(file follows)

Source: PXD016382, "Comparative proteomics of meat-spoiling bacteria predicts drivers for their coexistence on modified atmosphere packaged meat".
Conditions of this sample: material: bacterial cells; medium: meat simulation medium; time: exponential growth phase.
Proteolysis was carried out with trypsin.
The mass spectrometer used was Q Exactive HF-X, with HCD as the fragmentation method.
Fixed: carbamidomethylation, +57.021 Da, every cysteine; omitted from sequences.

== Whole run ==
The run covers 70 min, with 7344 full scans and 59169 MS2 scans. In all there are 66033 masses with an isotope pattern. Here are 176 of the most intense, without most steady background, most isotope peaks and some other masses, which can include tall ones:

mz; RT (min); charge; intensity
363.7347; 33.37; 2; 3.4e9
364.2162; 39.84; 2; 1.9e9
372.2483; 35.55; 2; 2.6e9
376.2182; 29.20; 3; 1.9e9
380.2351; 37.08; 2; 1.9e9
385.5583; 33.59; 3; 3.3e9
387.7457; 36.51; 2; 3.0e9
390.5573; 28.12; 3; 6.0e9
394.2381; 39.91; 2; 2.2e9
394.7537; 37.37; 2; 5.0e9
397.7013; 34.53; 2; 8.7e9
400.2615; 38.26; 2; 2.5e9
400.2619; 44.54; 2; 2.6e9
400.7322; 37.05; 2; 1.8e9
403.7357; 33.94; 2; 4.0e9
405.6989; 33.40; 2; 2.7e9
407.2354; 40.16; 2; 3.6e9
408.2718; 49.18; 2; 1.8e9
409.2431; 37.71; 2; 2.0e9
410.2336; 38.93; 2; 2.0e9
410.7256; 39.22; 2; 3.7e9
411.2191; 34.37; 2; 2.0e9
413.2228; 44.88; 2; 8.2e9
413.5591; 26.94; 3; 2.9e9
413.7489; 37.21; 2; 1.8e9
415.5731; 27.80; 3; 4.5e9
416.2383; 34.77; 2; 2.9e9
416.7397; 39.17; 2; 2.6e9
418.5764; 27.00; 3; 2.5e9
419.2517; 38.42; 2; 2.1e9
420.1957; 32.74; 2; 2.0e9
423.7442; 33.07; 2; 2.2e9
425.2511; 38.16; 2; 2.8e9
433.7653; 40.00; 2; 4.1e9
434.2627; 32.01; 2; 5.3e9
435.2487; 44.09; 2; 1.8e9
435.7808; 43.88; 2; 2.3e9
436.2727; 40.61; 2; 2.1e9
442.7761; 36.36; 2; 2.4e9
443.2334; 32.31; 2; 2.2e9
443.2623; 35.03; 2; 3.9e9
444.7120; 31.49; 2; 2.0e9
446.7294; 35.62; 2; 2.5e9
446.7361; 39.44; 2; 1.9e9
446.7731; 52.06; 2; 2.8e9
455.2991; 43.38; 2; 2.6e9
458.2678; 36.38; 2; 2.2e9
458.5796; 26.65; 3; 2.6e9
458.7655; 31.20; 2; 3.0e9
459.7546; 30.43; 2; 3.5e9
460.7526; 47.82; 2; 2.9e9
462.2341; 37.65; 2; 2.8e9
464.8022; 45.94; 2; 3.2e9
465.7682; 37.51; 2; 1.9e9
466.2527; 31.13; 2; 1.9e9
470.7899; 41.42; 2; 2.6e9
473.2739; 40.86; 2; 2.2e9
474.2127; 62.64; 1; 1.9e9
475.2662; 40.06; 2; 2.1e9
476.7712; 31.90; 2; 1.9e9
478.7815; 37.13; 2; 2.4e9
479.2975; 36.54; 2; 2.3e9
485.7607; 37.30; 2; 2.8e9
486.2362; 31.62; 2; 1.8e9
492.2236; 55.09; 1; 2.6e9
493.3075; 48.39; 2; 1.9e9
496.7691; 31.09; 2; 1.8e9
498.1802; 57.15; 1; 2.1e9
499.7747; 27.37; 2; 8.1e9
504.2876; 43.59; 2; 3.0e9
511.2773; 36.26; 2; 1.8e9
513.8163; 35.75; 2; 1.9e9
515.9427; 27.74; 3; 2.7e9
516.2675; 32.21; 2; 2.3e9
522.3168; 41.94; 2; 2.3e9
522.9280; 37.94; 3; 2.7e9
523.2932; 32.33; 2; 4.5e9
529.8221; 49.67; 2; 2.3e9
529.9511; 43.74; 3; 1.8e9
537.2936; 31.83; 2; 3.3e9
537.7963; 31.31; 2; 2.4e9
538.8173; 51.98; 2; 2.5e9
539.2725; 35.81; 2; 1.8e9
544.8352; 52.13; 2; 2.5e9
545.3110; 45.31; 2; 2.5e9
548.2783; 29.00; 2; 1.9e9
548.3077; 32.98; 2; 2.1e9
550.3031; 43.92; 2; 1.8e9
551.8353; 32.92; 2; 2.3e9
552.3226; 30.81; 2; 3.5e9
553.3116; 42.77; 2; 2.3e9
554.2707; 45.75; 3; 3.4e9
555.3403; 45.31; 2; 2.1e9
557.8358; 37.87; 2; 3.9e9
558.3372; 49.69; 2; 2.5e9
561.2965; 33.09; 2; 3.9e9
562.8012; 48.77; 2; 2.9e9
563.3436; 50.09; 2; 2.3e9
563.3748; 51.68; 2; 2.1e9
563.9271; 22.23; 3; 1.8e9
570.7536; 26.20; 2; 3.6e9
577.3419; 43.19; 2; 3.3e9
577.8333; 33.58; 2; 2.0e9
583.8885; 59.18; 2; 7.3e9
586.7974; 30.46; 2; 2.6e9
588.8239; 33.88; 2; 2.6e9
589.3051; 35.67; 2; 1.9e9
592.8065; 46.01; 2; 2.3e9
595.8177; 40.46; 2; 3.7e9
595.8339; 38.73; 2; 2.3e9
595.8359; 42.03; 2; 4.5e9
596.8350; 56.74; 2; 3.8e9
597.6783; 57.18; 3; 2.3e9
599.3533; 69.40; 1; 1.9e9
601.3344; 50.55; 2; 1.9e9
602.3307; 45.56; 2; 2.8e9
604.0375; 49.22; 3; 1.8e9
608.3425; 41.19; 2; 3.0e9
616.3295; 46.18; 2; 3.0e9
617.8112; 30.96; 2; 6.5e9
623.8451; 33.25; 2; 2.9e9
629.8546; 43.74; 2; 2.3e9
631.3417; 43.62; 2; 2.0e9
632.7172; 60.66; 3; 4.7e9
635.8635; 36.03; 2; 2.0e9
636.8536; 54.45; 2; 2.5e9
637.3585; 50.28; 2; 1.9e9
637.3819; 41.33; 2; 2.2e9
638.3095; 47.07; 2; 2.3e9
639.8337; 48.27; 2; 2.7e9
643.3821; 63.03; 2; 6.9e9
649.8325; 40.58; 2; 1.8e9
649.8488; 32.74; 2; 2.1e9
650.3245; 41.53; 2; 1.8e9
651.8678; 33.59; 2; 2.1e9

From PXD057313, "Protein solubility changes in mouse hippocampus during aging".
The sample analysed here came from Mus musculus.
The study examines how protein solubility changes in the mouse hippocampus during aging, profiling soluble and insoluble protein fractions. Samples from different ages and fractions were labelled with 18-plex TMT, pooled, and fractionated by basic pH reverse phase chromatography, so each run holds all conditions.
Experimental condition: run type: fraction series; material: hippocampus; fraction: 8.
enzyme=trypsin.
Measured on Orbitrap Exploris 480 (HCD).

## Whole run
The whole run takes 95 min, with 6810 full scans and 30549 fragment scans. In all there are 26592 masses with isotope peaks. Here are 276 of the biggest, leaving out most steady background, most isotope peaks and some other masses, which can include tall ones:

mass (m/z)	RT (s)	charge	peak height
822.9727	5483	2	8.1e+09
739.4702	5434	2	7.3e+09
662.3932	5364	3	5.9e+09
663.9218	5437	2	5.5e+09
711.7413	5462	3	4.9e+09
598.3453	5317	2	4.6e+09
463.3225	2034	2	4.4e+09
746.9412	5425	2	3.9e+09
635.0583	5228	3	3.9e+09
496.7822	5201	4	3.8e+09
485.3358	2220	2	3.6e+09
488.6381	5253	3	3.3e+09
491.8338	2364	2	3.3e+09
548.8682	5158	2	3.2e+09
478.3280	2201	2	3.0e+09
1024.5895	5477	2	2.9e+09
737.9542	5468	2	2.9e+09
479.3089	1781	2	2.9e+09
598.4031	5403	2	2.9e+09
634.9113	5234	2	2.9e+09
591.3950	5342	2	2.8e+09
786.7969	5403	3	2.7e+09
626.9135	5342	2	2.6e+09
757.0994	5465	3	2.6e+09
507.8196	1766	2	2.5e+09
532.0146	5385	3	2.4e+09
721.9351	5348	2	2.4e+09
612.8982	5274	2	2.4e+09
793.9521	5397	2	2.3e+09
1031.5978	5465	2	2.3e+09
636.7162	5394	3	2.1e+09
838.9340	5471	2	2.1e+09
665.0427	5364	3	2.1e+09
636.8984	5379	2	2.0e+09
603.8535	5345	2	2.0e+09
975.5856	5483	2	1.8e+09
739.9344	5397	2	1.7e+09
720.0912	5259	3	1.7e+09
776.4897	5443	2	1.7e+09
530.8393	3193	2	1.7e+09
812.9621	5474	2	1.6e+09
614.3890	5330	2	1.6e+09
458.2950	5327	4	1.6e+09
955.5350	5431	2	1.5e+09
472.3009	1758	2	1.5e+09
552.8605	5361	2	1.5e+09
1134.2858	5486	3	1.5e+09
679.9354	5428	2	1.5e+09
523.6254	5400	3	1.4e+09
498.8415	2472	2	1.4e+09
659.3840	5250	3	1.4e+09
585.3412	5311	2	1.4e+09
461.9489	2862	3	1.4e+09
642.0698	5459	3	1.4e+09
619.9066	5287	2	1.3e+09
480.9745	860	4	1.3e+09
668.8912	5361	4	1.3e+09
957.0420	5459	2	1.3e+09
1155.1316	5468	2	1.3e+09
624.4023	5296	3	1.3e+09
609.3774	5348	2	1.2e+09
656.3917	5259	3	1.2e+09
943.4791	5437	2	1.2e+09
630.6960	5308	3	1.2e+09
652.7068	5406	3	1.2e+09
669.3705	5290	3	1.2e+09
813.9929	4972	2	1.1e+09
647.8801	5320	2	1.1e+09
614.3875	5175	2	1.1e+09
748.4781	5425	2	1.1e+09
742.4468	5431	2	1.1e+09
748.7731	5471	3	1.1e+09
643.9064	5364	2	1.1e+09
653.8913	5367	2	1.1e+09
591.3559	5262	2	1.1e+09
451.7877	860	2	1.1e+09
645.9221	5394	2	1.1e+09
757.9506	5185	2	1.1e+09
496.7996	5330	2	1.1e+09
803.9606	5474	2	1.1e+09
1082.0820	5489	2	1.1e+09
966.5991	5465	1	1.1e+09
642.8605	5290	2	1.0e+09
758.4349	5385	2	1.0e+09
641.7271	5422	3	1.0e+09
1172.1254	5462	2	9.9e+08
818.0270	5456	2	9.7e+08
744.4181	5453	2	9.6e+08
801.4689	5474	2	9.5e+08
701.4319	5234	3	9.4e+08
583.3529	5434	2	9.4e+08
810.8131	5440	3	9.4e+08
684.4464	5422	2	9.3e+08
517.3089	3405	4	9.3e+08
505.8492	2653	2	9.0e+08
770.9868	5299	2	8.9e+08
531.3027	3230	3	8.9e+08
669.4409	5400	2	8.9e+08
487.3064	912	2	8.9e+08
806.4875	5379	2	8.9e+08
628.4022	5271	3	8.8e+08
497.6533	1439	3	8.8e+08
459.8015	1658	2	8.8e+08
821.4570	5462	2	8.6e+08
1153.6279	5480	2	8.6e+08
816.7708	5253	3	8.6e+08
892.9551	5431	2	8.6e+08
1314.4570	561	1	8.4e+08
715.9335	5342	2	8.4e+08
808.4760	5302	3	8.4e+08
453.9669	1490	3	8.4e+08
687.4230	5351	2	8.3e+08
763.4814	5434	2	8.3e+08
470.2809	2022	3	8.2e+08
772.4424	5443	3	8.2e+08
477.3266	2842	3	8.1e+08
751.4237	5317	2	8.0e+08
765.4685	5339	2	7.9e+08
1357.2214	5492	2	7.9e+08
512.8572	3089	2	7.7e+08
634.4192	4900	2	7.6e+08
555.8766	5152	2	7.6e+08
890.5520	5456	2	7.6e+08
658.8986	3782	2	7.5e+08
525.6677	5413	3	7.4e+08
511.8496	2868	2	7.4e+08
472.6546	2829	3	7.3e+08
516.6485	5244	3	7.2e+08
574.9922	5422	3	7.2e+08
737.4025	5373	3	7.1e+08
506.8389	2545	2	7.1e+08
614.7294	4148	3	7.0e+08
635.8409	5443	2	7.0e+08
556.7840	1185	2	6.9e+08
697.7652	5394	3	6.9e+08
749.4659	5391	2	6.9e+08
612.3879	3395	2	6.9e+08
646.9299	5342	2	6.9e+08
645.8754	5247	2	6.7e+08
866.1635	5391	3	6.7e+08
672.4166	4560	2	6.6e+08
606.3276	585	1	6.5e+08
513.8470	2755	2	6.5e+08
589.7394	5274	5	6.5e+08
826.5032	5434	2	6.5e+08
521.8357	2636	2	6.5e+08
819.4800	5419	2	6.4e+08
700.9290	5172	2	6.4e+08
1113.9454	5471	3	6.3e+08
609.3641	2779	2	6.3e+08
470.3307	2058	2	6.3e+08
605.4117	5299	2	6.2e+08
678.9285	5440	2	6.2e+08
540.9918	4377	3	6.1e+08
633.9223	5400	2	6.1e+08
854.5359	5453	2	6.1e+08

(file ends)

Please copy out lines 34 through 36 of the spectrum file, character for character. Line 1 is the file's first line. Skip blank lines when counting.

415.5731; 27.80; 3; 4.5e9
416.2383; 34.77; 2; 2.9e9
416.7397; 39.17; 2; 2.6e9